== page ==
When it reported quarterly results Thursday, Twitter (TWTR - Get Report)  said that it is making significant layoffs. In its third-quarter shareholder letter, the company said it lay off about 9% of its workforce, which equates to about 350 jobs. The announcement confirms a Bloomberg report earlier this week that said the company was planning to lay off about 8% of its workforce in order to reduce costs.

The news comes shortly after the social media company failed to find a buyer. Google parent Alphabet, Disney and Salesforce were among the companies rumored to have interest. The reported layoffs would mark the second time Twitter has made major job cuts in the 13 months. Last October, the company laid off more than 300 workers. That came shortly after Jack Dorsey, the company's founder, returned as CEO. 

Twitter faces big challenges, none larger than its inability to generate advertising revenue. The number of people who use the site's 140-character messaging has stagnated. 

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Still, some observers see promise in Twitter. It has been the communication channel of choice for Donald Trump throughout his presidential campaign. Other politicians and celebrities use it, as well, and have millions of followers. 

Here are three problems that Twitter needs to fix to improve its market position and perhaps make itself more attractive to potential acquirers. In its earnings report before the bell Thursday, Twitter said adjusted earnings per share were 13 cents and revenue was $616 million. On average, analysts were expecting the company to report adjusted EPS of 9 cents on revenue of $606 million.

1. Slow User Base Growth

Twitter has been hovering around 300 million monthly active users for a while. (This number was 317 million in the third quarter, up 3% from a year earlier.) The slow growth stems largely from increased competition. Many consumers are opting for alternatives that allow for similar quick messaging in words and pictures, including Snapchat and Instagram.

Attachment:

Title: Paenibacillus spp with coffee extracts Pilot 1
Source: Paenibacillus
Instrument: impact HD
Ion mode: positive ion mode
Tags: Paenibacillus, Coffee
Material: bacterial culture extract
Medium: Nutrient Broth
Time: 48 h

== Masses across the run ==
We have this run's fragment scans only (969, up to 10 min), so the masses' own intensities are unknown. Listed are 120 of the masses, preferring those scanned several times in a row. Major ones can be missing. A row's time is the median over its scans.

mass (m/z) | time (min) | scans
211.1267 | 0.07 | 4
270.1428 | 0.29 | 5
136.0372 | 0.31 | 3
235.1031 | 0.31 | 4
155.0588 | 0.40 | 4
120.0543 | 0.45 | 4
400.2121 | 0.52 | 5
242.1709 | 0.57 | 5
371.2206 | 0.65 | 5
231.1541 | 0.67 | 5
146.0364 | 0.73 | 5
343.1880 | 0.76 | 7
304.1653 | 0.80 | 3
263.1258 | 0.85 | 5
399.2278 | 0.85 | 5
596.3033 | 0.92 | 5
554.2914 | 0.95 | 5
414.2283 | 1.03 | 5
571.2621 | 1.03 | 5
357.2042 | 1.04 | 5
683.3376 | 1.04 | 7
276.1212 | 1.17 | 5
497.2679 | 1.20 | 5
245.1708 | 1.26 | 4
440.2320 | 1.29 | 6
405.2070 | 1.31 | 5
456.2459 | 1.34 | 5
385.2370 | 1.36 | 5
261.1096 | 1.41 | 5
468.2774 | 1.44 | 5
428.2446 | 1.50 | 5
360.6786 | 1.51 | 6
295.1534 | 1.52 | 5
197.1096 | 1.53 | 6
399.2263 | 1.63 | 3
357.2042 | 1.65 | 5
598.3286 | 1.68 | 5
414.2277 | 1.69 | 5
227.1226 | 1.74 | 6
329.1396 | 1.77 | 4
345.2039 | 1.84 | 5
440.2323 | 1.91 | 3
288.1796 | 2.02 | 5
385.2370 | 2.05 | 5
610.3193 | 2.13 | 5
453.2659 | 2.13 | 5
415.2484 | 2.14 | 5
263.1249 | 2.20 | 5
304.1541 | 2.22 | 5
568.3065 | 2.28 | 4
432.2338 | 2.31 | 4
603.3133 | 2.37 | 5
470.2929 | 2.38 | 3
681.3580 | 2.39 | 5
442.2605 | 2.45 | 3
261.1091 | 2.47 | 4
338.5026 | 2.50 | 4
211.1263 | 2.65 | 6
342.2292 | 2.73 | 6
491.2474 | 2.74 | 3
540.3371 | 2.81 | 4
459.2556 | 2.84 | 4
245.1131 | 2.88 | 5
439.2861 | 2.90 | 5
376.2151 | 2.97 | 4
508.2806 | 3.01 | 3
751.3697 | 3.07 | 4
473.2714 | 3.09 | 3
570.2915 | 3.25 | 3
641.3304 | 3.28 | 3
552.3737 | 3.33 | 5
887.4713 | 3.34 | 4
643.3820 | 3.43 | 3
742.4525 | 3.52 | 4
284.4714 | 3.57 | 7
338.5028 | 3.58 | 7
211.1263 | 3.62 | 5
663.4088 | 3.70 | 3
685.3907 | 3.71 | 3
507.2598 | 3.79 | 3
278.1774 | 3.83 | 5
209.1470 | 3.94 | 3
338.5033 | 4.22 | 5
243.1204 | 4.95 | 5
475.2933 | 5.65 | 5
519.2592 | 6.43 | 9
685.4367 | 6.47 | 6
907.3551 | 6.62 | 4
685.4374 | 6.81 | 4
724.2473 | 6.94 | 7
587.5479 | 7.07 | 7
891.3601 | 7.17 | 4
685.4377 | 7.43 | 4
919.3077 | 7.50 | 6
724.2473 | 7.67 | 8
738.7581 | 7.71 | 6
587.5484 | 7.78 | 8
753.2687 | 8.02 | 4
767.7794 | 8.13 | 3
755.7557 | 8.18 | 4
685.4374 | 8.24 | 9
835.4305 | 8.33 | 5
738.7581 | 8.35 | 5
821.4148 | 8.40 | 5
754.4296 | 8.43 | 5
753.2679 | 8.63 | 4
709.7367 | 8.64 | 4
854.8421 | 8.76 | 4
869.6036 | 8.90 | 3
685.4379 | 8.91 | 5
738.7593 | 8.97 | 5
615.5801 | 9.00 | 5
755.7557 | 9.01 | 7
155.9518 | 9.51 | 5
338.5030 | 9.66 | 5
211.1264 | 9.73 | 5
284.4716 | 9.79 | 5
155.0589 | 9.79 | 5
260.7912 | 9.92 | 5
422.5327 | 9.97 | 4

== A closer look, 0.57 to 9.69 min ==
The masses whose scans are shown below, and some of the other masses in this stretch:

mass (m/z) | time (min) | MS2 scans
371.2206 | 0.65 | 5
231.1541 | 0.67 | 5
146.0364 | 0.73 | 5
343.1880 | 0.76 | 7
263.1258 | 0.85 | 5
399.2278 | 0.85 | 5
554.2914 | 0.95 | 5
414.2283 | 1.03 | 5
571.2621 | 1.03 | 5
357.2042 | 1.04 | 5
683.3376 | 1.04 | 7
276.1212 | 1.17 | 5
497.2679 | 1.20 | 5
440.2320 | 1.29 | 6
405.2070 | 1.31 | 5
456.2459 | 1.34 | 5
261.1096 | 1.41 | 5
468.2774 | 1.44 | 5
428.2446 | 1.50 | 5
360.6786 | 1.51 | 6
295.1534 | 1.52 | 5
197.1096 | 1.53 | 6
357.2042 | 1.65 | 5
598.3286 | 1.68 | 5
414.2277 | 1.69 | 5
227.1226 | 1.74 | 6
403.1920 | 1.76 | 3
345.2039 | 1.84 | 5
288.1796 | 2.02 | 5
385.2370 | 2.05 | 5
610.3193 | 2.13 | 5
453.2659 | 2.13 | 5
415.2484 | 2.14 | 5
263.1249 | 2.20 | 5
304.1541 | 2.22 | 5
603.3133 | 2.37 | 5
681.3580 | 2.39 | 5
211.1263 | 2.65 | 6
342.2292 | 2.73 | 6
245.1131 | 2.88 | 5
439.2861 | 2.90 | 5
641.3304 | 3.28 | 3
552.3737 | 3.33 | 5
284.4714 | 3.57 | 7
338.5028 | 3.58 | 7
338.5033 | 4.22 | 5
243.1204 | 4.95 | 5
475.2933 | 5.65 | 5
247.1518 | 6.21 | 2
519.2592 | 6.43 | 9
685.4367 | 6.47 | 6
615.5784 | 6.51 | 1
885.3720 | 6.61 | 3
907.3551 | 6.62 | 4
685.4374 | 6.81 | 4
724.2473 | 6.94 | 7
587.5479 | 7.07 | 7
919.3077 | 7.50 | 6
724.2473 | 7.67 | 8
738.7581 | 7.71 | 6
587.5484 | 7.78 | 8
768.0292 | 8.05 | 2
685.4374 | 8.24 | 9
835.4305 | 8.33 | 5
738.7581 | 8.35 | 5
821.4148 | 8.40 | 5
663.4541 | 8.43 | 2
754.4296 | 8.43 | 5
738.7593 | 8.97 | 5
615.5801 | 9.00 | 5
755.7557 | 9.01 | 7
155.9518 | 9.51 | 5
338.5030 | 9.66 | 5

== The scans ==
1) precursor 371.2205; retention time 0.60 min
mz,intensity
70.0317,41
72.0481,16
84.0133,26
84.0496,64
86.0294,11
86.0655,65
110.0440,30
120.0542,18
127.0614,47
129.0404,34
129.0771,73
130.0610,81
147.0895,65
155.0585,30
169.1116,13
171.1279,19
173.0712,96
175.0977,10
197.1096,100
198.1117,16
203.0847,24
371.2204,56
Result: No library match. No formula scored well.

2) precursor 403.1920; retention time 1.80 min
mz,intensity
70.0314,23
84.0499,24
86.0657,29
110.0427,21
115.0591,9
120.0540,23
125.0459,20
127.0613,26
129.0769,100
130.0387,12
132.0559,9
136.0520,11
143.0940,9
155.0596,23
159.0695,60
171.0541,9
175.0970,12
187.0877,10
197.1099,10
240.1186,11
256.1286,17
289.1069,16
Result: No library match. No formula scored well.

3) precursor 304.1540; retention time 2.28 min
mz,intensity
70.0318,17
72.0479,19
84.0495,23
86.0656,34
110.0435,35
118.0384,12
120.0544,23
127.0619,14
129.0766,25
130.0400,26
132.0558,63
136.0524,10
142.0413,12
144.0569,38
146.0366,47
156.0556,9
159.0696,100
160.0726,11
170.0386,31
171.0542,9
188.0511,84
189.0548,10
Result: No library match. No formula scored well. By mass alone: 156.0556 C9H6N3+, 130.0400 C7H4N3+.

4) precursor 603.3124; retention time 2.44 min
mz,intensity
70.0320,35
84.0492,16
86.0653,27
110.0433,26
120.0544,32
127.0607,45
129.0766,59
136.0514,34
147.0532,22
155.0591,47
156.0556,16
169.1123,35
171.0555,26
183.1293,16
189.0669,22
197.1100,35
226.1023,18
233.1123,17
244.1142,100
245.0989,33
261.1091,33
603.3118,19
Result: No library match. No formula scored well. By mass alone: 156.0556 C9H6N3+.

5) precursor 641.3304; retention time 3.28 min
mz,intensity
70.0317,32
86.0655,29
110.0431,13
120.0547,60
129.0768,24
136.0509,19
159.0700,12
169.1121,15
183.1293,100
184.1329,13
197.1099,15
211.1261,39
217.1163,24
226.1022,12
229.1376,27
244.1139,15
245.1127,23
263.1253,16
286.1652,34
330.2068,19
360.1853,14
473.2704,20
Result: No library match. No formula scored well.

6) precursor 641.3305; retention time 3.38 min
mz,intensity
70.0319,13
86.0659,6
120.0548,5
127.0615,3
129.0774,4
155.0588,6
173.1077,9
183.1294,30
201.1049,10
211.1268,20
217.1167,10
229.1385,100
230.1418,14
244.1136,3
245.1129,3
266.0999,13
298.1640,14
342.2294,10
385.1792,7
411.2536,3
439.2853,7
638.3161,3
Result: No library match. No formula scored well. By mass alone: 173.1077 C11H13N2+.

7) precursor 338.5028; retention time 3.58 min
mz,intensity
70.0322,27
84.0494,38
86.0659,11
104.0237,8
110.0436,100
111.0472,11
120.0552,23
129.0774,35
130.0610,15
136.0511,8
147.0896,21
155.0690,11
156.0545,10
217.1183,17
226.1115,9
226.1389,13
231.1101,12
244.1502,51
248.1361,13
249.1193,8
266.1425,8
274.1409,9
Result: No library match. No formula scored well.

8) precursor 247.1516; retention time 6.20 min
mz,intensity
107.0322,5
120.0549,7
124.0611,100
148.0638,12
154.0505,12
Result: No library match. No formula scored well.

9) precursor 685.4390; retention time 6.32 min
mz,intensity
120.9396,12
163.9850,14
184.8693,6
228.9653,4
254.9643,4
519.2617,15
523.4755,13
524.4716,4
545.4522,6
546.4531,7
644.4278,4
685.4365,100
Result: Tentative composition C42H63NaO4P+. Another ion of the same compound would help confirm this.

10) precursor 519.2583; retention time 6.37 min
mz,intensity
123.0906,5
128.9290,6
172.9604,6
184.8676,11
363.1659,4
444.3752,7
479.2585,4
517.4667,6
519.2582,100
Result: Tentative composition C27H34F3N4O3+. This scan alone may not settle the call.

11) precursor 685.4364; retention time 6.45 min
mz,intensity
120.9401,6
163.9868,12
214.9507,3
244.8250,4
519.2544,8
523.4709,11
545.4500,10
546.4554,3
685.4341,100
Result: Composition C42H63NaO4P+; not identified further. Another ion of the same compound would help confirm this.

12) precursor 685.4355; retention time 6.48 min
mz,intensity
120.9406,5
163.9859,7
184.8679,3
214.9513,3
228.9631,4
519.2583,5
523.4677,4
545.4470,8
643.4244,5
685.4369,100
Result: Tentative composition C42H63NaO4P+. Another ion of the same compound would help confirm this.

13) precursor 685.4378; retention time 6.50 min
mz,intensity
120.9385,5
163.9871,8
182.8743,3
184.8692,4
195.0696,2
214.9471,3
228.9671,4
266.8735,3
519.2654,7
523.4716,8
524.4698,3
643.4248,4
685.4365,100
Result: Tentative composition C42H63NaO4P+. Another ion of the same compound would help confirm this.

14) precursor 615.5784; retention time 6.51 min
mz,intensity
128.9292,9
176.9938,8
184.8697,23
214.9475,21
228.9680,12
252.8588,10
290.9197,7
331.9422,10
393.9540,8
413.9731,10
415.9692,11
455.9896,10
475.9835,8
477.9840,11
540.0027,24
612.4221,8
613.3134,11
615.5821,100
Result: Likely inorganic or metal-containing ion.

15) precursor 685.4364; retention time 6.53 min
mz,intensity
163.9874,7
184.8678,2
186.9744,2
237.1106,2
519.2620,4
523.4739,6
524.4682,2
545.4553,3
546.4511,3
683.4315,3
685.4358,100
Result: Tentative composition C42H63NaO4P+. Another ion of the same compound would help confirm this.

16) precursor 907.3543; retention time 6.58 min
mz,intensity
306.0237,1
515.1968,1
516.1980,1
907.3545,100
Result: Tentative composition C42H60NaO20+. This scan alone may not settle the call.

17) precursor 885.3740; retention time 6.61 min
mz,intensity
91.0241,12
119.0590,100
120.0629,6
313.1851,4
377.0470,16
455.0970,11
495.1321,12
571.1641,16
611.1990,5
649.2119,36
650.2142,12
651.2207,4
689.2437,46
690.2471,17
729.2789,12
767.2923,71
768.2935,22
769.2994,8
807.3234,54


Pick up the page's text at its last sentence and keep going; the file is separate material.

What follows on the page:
Year-over-year growth of Twitter's user base was also 3% in the second quarter. During that same period, Facebook saw an increase of 15% in its user base. Facebook has impressed analysts in recent months through its ability to generate advertising revenue.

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Twitter users are considered revenue generators when they remain active and engaged. With a falling or slow-growing user base, ad revenue is likely to fall, creating a further slowdown in earnings.

In addition, as the online technology news site Recode has reported, Twitter's ads have become more expensive compared to other social media sites.

2. Bad Reputation

Twitter has struggled with trolls and other abusers who harass users. Trump and his followers have sometimes used the Twitter to bully voters who do not agree with them. Other candidates from both the Republican and Democratic party have engaged in inordinately heated and personal exchanges. Abusers can mask their identities by using fake twitter names and creating multiple accounts to troll an individual.

According to the The New York Times, "more than 800 journalists have been the subject of anti-Semitic attacks on Twitter."

Though the company has tried to filter mean tweets and even block some based on account origin and behavior, it has yet to find the optimal balance between free speech and decency. Twitter does not monitor bad behavior but relies on its users to flag it.

A number of potential suitors may be reluctant to associate their brands with this aspect of Twitter.

3. Overvalued Stock 

The company went public at $26 in September 2013 and saw the share price open at $45.10 due to strong investor demand.

But its inability to generate advertising revenue has stymied its growth. The company's value has declined by more than half from its opening price, and even more from its all-time high near $70. A number of analysts have downgraded the stock, including Mizuho Securities. An analyst wrote in a research note, "The stock is overvalued as business fundamentals have deteriorated significantly over the past 12 months."

This article is commentary by an independent contributor. At the time of publication, the author held no positions in the stocks mentioned.